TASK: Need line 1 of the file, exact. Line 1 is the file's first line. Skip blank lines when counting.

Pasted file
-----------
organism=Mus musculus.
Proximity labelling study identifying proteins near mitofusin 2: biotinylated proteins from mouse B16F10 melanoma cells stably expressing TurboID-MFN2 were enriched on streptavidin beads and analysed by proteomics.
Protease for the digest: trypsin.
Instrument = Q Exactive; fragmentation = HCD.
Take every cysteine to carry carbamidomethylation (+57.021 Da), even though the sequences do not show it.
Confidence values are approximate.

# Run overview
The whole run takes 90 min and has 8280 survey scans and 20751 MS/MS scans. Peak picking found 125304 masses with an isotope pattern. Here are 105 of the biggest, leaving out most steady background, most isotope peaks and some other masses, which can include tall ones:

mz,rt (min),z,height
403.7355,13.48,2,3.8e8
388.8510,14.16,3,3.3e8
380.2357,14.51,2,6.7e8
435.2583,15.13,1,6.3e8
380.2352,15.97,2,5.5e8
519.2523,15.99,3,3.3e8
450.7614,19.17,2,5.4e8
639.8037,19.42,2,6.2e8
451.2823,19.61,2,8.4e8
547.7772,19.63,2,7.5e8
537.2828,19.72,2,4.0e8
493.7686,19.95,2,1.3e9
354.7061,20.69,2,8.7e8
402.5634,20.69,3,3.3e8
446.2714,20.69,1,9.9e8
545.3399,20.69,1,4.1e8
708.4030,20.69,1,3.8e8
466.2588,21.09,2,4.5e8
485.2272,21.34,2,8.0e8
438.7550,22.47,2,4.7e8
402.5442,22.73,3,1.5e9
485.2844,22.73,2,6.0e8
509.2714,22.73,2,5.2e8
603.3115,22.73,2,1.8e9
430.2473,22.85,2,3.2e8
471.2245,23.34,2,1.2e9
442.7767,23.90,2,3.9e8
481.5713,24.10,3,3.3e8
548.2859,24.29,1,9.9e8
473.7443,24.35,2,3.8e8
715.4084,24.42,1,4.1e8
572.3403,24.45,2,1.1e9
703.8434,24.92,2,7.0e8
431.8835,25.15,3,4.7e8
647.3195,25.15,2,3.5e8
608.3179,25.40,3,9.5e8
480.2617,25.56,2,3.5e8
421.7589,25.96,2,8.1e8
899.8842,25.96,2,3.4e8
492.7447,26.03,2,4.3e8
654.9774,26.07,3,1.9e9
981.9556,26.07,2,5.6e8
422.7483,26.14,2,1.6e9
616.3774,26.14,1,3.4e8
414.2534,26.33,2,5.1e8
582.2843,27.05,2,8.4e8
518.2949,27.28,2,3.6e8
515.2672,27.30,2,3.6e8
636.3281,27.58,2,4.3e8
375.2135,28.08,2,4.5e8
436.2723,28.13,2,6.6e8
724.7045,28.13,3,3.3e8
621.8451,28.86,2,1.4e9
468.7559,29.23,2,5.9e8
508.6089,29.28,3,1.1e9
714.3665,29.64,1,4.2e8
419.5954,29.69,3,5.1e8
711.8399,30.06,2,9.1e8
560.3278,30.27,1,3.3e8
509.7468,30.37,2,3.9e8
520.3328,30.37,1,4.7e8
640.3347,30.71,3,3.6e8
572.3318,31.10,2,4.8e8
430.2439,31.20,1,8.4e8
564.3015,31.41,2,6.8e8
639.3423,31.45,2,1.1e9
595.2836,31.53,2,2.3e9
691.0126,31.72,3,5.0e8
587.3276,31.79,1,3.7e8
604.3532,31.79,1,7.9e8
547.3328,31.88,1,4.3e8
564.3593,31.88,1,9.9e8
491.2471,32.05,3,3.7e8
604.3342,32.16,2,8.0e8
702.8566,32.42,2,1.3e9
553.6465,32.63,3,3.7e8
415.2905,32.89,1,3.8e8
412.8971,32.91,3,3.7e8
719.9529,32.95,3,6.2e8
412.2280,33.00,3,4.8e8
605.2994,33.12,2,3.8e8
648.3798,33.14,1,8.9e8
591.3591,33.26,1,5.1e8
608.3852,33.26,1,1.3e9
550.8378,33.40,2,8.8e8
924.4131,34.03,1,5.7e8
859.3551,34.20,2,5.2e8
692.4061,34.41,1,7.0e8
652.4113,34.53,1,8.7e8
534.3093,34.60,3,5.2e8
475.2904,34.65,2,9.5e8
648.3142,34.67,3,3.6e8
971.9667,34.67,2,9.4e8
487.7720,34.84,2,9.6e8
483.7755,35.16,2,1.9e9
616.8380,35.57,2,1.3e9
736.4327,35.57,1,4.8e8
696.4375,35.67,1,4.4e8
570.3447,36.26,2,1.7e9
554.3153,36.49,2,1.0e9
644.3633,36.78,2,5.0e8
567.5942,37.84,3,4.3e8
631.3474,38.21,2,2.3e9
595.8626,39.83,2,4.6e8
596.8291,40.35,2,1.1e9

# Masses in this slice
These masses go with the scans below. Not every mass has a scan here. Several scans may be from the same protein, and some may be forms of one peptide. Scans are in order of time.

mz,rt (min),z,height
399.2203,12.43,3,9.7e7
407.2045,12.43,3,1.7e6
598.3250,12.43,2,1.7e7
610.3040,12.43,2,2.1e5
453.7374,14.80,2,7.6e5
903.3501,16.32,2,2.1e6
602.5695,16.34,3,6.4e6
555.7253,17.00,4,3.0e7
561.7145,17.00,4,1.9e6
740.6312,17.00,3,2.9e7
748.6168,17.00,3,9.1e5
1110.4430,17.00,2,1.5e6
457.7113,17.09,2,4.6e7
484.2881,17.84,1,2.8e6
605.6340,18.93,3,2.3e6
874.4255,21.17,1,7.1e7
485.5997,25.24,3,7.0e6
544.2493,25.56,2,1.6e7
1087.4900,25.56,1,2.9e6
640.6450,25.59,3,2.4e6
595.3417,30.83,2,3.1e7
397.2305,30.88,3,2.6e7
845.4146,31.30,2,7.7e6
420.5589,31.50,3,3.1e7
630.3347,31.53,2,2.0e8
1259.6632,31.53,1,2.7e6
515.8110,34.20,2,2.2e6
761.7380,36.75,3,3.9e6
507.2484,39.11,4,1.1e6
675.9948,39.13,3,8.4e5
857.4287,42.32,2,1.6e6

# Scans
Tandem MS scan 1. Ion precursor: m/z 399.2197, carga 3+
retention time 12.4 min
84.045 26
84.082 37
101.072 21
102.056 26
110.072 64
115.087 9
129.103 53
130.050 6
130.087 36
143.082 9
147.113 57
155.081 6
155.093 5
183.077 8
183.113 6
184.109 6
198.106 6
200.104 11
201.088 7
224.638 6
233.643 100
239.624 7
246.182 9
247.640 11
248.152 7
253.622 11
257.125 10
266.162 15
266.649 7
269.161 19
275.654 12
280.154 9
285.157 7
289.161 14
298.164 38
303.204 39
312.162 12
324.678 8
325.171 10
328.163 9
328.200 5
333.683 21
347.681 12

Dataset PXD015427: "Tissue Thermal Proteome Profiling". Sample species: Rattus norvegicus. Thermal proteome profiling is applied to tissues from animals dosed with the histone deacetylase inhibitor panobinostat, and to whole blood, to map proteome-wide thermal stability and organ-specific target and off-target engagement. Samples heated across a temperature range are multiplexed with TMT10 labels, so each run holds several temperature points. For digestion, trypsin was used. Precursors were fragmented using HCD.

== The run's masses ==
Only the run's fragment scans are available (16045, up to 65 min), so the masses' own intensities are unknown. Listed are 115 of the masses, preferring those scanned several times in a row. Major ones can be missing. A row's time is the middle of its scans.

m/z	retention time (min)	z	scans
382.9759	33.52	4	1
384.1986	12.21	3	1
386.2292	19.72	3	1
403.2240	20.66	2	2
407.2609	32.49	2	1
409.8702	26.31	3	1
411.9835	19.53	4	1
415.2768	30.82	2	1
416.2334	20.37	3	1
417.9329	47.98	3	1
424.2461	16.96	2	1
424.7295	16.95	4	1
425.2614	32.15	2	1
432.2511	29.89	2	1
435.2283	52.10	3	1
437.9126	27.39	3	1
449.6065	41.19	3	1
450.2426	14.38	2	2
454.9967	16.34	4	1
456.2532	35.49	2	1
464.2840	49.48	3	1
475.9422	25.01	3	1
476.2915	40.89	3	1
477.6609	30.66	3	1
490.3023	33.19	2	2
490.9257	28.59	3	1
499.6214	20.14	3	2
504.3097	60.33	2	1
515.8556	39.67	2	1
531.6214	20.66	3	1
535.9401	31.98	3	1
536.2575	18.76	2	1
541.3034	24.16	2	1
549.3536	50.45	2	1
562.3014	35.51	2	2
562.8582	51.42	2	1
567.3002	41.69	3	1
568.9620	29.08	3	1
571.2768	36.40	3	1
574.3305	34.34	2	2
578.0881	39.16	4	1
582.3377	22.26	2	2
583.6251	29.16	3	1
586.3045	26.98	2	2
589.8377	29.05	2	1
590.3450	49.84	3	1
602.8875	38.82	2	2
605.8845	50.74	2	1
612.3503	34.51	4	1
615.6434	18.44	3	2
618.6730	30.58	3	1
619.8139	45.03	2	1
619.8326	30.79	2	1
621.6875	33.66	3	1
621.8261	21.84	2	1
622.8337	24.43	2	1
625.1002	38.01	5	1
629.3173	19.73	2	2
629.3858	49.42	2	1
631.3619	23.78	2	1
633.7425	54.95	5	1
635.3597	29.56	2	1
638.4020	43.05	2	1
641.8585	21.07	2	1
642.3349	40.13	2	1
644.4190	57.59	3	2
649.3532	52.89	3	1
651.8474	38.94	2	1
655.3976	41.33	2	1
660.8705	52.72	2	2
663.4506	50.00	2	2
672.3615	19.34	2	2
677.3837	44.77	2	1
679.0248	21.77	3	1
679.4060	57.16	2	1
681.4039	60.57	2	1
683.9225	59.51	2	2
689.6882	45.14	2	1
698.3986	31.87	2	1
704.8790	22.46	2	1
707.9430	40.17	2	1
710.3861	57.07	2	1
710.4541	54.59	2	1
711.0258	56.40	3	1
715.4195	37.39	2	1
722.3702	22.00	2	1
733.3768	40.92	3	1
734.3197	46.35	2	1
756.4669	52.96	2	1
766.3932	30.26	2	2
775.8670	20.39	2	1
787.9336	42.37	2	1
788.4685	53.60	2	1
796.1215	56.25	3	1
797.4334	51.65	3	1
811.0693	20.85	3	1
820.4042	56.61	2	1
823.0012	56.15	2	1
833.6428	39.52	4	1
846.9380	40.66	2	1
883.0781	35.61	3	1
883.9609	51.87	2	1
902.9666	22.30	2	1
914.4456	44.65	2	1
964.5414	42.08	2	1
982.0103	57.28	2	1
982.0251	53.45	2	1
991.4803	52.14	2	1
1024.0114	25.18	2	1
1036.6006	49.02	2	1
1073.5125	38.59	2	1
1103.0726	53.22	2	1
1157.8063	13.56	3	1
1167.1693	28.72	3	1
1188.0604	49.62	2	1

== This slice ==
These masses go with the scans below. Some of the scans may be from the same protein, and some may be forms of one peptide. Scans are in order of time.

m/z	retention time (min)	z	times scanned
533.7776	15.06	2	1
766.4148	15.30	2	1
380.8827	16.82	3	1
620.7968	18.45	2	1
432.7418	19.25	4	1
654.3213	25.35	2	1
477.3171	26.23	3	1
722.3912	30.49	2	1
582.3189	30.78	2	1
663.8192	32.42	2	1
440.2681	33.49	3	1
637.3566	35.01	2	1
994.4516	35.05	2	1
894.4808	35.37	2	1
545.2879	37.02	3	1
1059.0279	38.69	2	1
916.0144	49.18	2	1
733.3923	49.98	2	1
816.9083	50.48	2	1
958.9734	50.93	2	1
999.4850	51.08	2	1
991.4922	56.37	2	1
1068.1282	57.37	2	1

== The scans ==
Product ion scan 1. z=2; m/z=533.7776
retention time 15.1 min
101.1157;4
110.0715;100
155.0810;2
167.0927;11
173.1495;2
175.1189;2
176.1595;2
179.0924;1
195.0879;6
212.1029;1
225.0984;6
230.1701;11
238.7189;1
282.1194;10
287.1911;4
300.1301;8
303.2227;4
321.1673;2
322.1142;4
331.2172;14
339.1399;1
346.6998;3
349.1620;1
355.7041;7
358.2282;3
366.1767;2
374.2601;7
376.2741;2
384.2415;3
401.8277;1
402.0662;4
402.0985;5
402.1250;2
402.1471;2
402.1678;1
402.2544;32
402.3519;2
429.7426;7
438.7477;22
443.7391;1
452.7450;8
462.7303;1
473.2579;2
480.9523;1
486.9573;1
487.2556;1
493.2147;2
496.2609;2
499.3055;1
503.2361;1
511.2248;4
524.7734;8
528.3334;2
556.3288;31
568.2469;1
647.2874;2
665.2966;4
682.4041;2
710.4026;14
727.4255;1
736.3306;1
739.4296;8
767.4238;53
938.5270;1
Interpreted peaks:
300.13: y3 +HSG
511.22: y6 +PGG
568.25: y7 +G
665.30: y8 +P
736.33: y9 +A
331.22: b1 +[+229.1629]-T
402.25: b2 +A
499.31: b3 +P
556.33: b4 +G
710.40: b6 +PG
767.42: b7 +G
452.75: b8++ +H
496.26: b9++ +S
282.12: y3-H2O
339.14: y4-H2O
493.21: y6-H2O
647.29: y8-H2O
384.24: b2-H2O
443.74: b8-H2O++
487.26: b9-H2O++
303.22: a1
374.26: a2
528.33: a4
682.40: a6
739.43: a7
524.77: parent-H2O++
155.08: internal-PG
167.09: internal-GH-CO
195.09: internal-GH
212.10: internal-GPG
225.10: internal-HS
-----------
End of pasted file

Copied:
organism=Mus musculus.